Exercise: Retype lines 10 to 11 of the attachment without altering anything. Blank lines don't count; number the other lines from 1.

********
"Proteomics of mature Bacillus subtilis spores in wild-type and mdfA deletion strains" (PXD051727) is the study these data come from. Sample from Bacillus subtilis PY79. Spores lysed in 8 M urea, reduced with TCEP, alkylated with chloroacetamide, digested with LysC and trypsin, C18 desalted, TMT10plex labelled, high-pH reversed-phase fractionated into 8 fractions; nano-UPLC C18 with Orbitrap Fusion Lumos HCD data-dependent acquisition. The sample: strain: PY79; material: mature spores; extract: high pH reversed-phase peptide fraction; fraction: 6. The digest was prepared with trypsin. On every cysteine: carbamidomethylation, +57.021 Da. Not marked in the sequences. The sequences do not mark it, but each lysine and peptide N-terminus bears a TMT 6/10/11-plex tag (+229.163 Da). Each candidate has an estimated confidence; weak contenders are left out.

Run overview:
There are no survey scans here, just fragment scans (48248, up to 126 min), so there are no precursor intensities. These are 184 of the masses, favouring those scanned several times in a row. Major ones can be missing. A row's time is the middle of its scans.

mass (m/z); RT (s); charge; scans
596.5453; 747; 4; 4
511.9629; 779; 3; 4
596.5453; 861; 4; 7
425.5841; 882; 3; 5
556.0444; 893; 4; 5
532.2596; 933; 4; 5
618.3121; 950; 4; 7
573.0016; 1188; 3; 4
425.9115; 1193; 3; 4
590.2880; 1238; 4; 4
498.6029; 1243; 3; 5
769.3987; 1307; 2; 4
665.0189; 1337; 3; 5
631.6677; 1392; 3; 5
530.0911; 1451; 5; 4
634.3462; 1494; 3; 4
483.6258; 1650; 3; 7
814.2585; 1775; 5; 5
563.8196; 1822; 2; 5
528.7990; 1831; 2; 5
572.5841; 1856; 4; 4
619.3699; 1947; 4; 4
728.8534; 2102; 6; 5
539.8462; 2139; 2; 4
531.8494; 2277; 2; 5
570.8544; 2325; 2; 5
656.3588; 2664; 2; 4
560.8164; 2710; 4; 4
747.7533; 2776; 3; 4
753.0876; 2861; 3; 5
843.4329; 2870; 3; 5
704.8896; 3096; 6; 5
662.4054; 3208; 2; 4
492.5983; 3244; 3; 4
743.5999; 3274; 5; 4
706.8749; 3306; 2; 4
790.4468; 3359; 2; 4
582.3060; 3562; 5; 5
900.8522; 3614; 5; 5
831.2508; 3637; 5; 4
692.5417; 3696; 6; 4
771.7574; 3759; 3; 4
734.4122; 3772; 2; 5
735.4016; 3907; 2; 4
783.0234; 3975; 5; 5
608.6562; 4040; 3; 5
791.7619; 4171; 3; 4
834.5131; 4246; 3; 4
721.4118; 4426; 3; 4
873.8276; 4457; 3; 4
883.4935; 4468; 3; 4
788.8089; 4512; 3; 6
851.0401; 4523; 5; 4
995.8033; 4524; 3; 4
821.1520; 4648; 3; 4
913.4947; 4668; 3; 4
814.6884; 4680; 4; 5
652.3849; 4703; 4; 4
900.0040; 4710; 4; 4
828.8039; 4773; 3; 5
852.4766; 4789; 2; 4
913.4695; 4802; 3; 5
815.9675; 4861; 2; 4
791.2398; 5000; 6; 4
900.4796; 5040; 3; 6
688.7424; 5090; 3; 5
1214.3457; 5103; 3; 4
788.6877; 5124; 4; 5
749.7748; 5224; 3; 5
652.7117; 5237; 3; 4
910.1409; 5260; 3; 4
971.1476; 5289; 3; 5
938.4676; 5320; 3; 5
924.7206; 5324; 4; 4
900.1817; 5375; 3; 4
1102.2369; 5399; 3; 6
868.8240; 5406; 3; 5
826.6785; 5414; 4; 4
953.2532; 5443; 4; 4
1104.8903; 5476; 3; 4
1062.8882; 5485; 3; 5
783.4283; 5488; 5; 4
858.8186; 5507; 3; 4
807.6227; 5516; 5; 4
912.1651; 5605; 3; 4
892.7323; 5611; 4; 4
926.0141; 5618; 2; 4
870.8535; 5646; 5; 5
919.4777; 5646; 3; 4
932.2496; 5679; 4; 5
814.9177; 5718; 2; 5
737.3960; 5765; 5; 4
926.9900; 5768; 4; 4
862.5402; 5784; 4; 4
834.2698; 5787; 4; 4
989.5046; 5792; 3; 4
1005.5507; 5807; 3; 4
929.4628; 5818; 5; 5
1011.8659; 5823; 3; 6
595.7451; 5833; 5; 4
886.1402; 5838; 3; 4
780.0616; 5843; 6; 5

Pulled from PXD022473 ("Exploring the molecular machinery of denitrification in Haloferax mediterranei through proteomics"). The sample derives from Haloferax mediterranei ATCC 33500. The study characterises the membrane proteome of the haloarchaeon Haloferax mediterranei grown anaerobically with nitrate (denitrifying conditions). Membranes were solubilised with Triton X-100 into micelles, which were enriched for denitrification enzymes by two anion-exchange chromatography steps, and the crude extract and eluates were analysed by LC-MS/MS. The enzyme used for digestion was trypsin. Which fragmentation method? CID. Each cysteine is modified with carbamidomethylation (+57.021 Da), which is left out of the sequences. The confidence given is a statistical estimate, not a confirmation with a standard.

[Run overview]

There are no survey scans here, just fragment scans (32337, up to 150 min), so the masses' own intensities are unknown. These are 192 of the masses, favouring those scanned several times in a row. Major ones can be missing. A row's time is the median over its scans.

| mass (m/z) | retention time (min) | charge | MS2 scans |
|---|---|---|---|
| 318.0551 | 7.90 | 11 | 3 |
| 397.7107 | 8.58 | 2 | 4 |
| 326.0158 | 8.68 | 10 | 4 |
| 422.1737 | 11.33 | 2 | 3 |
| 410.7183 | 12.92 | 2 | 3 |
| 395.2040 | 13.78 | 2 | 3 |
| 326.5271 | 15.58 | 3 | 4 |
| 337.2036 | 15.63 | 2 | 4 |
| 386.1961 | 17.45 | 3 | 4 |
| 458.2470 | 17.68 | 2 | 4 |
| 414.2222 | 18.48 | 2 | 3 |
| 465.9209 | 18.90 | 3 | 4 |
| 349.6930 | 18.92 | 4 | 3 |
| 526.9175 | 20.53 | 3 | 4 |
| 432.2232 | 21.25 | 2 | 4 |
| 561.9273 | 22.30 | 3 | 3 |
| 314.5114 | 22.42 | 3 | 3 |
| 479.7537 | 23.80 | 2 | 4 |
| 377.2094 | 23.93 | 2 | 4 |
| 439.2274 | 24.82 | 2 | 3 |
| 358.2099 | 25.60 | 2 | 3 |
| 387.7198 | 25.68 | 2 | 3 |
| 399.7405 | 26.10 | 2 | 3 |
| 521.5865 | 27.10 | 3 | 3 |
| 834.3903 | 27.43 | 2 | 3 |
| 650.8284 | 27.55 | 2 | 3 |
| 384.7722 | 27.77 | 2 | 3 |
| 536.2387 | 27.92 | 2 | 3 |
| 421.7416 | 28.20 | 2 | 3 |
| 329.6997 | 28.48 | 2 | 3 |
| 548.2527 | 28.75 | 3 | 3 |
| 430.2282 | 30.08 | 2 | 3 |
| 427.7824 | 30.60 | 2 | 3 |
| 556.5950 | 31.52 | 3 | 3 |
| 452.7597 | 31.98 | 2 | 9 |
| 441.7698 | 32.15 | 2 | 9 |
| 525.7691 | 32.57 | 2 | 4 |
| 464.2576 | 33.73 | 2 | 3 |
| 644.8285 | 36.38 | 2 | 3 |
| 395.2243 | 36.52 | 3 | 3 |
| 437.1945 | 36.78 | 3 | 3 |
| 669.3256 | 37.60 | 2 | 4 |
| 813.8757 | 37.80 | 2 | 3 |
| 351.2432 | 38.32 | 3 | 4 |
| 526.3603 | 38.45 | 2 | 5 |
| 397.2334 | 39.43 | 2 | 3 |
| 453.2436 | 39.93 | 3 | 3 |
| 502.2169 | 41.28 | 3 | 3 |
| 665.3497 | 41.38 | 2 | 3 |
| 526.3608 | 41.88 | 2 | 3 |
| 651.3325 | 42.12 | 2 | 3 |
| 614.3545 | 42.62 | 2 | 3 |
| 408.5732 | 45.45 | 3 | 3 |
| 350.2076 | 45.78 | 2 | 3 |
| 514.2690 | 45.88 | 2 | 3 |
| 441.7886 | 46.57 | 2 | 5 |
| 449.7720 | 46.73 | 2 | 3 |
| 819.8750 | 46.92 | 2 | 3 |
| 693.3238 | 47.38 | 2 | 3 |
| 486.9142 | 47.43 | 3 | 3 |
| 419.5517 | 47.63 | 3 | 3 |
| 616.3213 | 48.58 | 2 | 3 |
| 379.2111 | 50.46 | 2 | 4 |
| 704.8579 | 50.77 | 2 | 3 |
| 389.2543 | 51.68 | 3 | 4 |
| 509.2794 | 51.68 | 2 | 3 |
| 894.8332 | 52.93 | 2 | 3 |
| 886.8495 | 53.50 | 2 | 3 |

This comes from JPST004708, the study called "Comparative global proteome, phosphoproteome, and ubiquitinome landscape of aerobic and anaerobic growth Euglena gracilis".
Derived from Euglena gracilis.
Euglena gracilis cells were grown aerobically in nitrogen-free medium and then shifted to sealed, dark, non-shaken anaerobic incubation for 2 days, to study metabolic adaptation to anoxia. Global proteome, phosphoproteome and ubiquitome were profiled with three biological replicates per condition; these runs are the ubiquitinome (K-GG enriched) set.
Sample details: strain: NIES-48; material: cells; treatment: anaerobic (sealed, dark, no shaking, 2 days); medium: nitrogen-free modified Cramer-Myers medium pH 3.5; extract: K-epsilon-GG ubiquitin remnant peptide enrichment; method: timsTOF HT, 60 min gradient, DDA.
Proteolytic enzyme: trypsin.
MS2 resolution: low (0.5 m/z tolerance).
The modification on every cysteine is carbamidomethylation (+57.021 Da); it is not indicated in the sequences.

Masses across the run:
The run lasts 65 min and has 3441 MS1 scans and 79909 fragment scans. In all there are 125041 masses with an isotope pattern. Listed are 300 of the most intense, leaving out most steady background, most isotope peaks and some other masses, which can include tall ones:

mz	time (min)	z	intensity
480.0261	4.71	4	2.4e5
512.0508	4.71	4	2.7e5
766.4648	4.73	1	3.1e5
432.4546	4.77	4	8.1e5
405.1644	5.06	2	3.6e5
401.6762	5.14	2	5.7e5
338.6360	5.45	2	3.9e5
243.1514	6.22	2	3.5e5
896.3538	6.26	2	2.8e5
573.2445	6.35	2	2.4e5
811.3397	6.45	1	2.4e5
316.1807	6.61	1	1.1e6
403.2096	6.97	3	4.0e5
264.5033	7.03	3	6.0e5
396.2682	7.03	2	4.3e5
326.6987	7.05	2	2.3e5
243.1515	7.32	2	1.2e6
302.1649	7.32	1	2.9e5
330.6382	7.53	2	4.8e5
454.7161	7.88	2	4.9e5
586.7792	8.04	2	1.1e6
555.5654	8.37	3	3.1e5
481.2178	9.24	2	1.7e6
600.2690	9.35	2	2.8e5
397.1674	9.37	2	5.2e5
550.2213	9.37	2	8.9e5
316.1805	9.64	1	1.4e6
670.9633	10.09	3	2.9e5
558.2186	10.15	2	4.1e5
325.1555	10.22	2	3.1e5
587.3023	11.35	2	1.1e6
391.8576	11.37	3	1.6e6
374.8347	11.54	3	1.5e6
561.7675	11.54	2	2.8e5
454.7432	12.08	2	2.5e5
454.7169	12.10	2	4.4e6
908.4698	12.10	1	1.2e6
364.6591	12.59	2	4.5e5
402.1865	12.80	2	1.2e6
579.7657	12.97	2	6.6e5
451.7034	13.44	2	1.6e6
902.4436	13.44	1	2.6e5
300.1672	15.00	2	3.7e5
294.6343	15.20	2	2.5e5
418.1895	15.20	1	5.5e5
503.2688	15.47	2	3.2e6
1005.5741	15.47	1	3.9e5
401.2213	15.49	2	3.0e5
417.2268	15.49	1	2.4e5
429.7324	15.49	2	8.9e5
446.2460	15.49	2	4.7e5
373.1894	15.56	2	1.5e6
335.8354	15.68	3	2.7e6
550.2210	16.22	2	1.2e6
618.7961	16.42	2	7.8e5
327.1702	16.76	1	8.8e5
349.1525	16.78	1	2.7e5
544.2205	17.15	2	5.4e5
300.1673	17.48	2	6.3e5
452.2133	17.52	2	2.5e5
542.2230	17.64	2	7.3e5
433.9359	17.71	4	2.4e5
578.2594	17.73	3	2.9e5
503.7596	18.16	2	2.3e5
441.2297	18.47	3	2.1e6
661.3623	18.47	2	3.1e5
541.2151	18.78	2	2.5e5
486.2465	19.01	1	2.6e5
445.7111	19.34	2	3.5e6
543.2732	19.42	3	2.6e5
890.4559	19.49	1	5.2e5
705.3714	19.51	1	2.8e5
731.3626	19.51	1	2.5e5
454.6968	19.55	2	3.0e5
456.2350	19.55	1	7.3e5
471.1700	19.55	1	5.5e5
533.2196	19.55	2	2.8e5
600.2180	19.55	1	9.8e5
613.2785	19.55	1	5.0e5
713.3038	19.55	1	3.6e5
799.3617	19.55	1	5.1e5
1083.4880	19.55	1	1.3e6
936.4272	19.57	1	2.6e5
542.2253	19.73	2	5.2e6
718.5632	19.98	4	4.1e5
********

532.2596; 933; 4; 5
618.3121; 950; 4; 7